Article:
Partnerships and progress for housing at Lake Tahoe (Opinion) |

Partnerships and progress for housing at Lake Tahoe (Opinion)

Chase Janvrin
Guest column
Chase Janvrin

In 2018, the Tahoe Prosperity Center convened the Housing Tahoe Partnership to bring the right partners to the table and focus on housing solutions that would have a lasting positive impact for the community. The result of this effort was the Housing Needs and Opportunities Assessment, followed by the South Shore Region Local Resident Housing Action Plan, which outlines 20 short and long term strategies to address our unique housing market.

The action plan was completed in early March and since then the world was turned upside down due to the COVID-19 pandemic, and the Tahoe region, including South Lake Tahoe, saw an unprecedented number of people moving here permanently or at least semi-permanently as they could now work remotely from anywhere. Given this new housing dynamic, does our action plan still hold water? Yes.

Thanks to the committed efforts of all of the participating South Shore jurisdictions, regulatory agencies, nonprofits, employers and regional organizations, plus input from the public and technical assistance from consultants, the action plan is moving full steam ahead. And the recent changes to our housing market don’t negate the need for any of the strategies outlined in the plan, but rather exemplify exactly why these strategies are so important.

The action plan defines the overall housing needs for our community as dwellings of all types for those who live or work in the South Shore region can afford to purchase or rent, serving the entire range of households and incomes. As people with telecommuting jobs that pay more than our area median income, having solutions that are attainable for everyone in our community couldn’t be more important.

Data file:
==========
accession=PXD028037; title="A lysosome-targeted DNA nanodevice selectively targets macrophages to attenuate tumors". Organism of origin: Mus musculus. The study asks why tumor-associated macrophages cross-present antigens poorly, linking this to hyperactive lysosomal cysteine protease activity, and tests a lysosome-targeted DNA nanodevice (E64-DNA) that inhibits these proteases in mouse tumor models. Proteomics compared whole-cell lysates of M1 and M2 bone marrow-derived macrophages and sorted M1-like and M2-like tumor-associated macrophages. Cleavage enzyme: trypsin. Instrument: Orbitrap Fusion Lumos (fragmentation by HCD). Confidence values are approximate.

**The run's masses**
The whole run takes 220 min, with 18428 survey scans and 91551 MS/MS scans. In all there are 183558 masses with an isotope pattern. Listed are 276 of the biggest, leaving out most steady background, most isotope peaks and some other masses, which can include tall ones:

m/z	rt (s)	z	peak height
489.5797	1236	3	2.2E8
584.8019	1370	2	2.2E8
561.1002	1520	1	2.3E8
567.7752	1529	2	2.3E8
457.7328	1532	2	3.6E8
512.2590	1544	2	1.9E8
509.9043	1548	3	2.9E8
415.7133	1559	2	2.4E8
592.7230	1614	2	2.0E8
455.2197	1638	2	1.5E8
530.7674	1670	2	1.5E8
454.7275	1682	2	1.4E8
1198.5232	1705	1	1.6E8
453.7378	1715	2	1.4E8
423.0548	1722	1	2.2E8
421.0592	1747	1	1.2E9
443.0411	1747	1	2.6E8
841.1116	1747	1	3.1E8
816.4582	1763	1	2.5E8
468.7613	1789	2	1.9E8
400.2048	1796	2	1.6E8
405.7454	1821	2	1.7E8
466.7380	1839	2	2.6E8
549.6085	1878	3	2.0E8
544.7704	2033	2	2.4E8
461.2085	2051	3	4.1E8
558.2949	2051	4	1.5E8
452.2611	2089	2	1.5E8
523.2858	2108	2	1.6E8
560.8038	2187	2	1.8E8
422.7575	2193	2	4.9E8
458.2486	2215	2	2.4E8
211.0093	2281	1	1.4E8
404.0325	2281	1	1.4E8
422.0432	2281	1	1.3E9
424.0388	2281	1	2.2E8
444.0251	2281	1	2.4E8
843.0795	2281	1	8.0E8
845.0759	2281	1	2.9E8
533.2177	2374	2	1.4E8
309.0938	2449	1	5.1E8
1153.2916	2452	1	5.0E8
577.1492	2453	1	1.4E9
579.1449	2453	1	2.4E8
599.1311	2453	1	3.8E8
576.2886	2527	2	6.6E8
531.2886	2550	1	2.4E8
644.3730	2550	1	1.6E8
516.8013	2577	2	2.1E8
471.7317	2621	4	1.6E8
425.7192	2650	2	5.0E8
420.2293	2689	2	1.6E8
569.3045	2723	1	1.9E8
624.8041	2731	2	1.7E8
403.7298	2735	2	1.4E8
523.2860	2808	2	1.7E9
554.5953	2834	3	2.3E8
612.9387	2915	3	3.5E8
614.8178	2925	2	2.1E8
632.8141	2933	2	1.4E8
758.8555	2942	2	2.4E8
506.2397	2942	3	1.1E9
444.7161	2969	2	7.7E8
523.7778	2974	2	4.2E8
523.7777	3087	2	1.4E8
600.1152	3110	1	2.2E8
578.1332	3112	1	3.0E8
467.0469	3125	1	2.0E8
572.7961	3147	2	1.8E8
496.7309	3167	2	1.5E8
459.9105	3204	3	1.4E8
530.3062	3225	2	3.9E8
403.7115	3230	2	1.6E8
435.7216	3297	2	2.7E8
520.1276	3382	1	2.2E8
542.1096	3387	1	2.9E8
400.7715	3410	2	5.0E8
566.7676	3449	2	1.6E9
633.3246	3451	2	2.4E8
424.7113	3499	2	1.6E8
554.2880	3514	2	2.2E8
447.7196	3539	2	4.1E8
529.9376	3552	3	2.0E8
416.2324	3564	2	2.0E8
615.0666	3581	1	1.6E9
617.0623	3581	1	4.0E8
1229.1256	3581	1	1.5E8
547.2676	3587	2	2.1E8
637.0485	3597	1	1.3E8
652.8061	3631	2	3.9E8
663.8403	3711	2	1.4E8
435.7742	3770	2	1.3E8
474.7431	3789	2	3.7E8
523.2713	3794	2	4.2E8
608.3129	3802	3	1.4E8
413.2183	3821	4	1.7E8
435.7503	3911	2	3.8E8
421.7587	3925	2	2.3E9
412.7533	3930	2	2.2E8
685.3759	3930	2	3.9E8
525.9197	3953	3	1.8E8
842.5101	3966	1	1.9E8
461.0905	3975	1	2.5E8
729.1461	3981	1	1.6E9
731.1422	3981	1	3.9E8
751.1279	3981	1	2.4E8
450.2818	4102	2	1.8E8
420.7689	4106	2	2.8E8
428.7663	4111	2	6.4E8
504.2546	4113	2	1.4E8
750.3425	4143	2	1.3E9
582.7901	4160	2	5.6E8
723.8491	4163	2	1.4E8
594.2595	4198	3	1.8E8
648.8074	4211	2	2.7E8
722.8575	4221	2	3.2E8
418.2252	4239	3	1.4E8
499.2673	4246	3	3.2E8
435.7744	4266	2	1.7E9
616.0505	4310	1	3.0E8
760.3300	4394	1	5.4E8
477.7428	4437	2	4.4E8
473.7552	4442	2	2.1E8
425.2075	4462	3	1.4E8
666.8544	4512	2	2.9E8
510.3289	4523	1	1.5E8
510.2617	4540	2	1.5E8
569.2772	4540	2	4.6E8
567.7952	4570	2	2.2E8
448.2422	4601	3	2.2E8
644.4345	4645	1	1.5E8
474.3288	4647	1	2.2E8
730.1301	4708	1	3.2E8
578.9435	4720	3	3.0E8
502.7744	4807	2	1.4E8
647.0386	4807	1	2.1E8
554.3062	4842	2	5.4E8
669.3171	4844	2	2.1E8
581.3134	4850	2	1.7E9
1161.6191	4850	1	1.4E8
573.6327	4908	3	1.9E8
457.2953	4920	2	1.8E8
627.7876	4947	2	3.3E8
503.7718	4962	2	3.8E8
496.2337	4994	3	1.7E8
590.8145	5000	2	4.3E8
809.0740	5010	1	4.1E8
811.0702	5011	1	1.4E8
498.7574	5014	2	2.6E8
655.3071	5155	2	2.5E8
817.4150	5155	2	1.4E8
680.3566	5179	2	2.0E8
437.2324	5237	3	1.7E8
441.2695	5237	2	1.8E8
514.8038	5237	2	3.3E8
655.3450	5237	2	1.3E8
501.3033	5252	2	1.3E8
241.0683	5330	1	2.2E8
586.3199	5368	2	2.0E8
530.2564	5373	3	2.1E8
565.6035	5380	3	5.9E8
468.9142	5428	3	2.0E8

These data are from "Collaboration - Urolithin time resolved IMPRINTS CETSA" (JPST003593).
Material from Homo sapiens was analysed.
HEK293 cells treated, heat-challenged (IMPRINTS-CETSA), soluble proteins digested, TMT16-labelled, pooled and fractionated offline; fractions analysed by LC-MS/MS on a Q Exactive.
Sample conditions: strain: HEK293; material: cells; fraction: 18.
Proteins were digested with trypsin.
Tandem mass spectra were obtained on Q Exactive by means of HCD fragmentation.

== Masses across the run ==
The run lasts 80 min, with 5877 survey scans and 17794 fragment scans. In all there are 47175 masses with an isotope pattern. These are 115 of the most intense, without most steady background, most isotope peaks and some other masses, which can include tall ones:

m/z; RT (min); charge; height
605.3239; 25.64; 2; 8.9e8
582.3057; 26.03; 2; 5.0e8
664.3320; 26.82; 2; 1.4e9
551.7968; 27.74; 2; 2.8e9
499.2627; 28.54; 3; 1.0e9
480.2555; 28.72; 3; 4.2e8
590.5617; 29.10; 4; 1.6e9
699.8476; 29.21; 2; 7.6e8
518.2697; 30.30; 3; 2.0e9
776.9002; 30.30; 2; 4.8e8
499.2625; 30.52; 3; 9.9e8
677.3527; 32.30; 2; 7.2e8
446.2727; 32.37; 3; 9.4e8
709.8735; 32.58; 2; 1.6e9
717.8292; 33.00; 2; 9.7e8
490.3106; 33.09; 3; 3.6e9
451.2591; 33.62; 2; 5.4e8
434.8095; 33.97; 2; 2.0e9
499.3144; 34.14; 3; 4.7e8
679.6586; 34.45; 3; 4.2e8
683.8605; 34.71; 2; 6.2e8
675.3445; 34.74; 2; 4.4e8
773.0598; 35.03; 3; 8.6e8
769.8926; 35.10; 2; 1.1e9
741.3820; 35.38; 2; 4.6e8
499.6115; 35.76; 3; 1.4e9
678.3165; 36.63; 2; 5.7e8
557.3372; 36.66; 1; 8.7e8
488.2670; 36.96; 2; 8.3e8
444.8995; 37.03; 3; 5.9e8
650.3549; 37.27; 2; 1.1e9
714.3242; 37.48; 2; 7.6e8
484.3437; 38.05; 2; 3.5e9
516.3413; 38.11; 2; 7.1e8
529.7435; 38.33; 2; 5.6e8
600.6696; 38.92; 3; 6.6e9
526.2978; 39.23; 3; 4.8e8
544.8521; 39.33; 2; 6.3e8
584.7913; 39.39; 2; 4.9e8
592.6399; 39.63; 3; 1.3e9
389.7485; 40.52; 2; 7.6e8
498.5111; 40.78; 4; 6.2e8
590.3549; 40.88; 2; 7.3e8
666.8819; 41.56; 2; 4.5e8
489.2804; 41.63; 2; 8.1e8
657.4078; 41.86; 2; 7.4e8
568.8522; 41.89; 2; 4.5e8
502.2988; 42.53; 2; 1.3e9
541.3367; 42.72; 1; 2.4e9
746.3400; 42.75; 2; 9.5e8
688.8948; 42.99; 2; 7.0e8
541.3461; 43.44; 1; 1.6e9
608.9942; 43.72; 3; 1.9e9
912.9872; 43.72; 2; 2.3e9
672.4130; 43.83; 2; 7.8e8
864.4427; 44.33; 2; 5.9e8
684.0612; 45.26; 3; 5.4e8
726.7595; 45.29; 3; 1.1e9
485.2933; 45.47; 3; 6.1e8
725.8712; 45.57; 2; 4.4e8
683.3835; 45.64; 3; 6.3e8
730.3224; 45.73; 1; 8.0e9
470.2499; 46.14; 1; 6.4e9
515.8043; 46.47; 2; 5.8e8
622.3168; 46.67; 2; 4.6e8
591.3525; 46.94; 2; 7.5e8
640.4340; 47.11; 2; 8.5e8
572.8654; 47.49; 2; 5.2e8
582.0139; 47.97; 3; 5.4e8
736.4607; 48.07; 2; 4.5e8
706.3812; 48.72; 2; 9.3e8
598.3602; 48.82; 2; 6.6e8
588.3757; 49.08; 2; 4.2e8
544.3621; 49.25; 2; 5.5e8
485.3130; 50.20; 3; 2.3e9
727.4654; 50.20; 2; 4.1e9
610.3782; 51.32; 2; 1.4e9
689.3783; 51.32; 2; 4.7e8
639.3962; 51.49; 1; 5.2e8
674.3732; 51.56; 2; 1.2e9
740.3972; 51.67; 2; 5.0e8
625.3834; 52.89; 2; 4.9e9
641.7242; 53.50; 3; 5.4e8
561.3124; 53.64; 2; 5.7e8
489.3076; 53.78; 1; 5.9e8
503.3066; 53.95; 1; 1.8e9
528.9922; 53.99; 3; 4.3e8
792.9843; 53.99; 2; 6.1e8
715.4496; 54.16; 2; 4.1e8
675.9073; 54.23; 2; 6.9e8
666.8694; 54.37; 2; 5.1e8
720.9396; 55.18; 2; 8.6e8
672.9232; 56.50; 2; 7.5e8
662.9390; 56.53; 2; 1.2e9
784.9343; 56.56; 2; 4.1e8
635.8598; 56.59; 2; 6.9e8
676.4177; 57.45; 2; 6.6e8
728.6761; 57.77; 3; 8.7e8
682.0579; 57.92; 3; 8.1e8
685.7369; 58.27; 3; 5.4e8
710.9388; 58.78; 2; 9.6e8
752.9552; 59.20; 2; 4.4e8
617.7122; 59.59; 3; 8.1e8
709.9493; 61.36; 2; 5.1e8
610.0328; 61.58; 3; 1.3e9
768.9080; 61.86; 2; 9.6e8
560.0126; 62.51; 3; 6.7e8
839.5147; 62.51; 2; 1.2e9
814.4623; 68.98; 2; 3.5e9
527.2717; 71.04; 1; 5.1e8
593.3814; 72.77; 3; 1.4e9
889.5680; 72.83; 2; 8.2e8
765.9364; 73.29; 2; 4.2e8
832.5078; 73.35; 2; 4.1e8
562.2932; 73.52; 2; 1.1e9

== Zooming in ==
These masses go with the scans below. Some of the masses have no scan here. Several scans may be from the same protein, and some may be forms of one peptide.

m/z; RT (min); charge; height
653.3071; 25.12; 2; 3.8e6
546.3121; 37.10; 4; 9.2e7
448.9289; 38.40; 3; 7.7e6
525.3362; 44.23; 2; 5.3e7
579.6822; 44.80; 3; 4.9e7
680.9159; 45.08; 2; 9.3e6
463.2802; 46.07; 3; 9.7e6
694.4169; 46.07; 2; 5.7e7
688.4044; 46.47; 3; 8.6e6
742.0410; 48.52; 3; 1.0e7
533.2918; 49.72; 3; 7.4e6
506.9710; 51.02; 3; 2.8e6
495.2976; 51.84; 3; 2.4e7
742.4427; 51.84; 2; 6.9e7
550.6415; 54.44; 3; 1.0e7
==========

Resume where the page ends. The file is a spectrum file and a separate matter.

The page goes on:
1,880 — that’s the number of below market homes we need in the South Shore by 2026 to meet the current and future expected demand. This isn’t to say that we need to build that many, that is how many we need total, and that could include things like motel conversions, accessory dwelling units, second homes becoming available as long term rentals, in addition to new construction. The expectation for new construction is 150 units per year. Fortunately, there are some incredible projects already in the works.

The Riverside Avenue Project — three permanently affordable homes for ownership, held by the Saint Joseph Community Land Trust, are available to households earning no more than 120% of area median income.

Ski Run and Pioneer Workforce Housing — 77 affordable units for households earning no more than 80% area median income.

Sugar Pine Village — New residential, mixed-use affordable community that will be designed to provide residents with high quality, sustainable housing that will support active transportation, encouraging biking, walking, access to transit and connection with nearby trails for the local workforce and their families.

Each of these projects is a valuable step in the right direction, to preserve our local workforce by adding housing that’s affordable to everyone. Providing enough housing for our local workforce in this special and alluring environment is no small task, and thanks to the efforts of all the partners in the Housing Tahoe Partnership and the dedicated support of our community, we can do this.

For more information or to help support the Tahoe Prosperity Centers efforts please visit our website

Chase Janvrin is the Program Manager for the Tahoe Prosperity Center and oversees the Housing Tahoe Partnership project. He has a background in real estate and finance and lives in South Lake Tahoe with his family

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